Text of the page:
“The disparity between Skull and Bones looking great and then suddenly resembling an Xbox 360 title is so jarring it truly feels like a video game that was stuck in development hell for years (which it was).”

First, there’s no combat outside your ship, and on-foot sections are confined to settlements and towns where you purchase items, take/complete missions, or go on often frustratingly aimless hunts for buried treasure. Making matters worse, the transition to these off-the-boat sections isn’t seamless like in Black Flag. Instead, you sail to a location and are greeted with a loading screen when you enter/exit settlements, making the experience feel very last-gen and a step back from what Black Flag offered 11 years ago.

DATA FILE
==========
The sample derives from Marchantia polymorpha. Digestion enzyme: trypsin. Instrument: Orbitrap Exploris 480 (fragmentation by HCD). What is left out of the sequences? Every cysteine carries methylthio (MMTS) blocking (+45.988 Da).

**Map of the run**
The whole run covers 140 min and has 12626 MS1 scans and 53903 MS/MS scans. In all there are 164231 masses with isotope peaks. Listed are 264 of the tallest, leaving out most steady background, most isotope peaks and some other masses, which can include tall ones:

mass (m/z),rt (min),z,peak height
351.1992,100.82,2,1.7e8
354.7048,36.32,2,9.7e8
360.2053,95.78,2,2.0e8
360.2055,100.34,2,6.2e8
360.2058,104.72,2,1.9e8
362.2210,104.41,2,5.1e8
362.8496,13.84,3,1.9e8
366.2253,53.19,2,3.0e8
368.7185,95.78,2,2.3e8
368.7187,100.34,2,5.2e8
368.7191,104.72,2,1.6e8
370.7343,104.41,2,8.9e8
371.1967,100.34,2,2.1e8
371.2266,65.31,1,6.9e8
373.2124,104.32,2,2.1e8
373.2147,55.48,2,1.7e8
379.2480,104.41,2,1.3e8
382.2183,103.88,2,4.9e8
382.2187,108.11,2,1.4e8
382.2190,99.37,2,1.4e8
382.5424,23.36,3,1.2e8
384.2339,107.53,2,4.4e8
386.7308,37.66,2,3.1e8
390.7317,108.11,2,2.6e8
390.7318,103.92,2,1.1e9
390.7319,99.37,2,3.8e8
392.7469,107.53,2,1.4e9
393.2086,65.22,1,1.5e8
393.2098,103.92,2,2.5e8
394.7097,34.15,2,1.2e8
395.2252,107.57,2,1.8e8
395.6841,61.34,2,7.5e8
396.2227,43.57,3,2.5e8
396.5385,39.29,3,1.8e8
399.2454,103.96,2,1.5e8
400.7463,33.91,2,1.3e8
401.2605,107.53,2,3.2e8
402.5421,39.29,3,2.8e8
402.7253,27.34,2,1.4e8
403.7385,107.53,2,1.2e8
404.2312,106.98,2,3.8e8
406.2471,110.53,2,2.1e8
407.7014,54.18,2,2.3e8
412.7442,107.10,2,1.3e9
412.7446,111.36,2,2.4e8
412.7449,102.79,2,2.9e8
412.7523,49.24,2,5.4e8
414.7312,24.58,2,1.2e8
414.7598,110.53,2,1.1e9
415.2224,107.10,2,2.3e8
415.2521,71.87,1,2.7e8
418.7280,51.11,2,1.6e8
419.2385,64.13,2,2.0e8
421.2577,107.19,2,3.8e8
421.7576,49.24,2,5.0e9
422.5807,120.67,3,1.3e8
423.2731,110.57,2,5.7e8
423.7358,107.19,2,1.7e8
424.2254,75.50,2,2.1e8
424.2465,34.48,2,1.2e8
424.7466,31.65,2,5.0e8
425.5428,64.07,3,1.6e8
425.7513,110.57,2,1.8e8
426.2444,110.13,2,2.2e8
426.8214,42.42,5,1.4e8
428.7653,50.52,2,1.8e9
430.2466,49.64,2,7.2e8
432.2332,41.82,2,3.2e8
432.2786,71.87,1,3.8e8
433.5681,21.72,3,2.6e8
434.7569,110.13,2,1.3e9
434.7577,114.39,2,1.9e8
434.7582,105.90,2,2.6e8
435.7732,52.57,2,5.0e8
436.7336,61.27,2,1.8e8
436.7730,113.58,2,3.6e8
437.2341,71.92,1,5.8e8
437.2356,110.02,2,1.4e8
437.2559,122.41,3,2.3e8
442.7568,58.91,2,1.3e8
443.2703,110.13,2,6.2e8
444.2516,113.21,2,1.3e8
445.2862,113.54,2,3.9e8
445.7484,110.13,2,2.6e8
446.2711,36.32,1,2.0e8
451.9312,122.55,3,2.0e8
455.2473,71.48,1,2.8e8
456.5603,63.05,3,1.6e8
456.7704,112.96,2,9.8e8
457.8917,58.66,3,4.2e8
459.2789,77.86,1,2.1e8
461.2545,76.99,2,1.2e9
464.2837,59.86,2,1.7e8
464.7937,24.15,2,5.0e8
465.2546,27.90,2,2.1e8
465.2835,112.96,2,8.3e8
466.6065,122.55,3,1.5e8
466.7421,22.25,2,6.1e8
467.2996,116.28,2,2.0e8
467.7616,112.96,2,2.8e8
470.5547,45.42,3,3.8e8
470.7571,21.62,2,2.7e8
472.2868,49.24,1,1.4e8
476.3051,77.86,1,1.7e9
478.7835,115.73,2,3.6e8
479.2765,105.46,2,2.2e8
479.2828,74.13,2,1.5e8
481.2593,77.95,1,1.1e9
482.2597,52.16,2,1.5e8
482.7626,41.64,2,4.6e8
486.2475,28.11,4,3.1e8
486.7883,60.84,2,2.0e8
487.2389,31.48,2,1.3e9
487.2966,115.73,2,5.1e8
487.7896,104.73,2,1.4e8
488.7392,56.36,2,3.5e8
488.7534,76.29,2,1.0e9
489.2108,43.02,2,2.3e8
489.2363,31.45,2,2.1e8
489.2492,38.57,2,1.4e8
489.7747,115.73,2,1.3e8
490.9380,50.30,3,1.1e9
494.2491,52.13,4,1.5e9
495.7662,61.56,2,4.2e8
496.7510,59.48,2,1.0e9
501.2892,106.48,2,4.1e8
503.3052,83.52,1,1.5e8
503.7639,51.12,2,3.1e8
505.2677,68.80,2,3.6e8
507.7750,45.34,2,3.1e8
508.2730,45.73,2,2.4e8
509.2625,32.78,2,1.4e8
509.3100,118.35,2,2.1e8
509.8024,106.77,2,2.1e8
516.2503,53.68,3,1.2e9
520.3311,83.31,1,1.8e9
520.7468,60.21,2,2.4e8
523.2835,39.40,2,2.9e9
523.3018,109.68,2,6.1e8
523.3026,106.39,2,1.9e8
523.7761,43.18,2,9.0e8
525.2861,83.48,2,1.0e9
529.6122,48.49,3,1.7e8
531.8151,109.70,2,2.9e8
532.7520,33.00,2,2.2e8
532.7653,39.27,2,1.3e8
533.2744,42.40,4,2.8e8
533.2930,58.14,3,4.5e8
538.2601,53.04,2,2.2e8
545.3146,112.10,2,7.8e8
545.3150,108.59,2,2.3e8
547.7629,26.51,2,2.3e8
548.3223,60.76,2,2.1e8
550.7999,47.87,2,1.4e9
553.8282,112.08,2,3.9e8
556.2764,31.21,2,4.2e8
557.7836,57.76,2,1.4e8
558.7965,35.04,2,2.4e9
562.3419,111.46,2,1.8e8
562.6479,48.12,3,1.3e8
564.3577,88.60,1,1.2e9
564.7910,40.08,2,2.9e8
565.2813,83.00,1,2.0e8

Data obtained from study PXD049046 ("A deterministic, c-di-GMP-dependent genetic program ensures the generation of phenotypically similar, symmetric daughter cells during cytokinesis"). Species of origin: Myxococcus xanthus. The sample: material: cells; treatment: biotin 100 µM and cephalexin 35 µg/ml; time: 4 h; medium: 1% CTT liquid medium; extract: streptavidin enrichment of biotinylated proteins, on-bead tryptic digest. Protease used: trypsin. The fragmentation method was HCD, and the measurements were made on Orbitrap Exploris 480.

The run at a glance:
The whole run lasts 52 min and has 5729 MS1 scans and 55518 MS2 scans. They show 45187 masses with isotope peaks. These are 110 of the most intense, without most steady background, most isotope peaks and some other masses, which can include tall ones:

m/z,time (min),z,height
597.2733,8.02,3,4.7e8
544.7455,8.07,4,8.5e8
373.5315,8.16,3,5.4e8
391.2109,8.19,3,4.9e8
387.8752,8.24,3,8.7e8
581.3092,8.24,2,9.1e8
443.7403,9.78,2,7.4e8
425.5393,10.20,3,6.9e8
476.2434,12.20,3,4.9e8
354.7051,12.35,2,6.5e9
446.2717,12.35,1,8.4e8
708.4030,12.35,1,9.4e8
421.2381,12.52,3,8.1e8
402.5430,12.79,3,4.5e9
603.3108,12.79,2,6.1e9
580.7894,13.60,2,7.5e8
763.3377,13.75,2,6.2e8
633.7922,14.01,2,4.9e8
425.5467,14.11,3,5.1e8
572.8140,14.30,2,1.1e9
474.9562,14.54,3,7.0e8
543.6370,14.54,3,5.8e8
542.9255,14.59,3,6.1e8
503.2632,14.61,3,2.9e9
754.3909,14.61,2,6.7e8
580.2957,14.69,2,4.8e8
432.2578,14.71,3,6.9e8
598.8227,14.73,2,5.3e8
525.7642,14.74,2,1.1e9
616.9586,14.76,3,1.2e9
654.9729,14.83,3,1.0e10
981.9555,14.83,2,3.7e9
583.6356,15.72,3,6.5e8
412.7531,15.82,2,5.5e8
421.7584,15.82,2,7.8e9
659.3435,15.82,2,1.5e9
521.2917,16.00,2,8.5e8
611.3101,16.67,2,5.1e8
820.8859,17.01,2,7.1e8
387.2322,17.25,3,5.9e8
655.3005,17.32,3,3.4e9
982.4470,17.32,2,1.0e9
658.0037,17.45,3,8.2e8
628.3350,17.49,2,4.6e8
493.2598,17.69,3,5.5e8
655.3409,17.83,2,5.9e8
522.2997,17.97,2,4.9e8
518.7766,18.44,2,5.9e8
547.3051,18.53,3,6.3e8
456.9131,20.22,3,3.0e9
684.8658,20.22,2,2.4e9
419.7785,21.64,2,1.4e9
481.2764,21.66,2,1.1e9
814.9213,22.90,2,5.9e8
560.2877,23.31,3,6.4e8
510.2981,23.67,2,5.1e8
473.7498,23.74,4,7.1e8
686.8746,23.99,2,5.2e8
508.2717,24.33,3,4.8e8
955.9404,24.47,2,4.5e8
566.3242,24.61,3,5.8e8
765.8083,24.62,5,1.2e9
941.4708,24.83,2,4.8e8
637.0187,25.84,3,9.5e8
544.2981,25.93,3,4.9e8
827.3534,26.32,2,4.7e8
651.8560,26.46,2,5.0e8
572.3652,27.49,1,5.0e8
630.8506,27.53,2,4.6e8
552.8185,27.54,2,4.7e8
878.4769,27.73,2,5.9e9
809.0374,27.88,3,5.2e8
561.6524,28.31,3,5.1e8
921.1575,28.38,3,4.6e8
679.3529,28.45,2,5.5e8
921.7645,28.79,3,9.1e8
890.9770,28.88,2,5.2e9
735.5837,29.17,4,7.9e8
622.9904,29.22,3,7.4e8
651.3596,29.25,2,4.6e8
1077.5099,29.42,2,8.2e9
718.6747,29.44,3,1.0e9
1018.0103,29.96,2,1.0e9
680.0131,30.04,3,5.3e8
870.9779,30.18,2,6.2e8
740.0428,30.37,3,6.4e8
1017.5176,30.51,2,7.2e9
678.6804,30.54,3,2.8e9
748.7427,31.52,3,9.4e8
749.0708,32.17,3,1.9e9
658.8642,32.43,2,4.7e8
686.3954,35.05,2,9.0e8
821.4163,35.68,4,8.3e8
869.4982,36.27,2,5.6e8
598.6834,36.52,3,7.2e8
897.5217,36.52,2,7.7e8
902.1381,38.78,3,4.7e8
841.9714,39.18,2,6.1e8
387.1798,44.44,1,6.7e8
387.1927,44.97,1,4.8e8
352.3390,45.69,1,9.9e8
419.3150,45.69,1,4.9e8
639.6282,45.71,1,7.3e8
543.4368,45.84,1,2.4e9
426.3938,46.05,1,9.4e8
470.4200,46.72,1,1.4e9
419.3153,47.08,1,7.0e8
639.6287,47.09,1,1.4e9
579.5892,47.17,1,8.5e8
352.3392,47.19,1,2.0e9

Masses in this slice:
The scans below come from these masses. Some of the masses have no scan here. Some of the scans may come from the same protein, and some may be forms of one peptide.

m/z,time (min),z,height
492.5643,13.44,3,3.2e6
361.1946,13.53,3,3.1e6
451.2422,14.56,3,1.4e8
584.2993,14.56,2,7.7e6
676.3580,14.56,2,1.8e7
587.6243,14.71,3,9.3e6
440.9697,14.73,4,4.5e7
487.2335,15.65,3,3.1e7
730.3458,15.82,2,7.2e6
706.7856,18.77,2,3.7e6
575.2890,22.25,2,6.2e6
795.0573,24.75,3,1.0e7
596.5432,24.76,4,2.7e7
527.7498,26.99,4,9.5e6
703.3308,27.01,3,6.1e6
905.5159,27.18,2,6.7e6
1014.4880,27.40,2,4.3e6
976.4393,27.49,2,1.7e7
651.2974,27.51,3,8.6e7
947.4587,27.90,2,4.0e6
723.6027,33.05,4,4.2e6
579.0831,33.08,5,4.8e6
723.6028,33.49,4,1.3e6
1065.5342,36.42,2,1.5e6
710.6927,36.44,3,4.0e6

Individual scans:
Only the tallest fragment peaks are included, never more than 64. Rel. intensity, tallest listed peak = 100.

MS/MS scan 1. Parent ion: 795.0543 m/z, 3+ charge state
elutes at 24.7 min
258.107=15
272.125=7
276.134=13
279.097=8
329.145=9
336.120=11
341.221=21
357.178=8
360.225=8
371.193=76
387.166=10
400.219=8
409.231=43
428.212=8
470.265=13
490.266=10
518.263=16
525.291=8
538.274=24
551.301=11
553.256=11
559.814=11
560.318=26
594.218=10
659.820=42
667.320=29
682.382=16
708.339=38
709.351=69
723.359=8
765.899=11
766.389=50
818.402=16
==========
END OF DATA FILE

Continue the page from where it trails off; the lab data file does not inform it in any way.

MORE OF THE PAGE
Speaking of being dated, Skull and Bones’ visuals are very mixed. At times, the game looks stunning. For example, when sailing through a blistering storm, the crashing waves, lightning, and even my sea-weary ship look great and are decidedly current-gen. On the other hand, settlements and nearly all environments are drab, and character models are disappointing with lifeless eyes, especially your own pirate (I really like the ample customization options for your character, though). The disparity between Skull and Bones looking great and then suddenly resembling an Xbox 360 title is so jarring it truly feels like a video game that was stuck in development hell for years (which it was).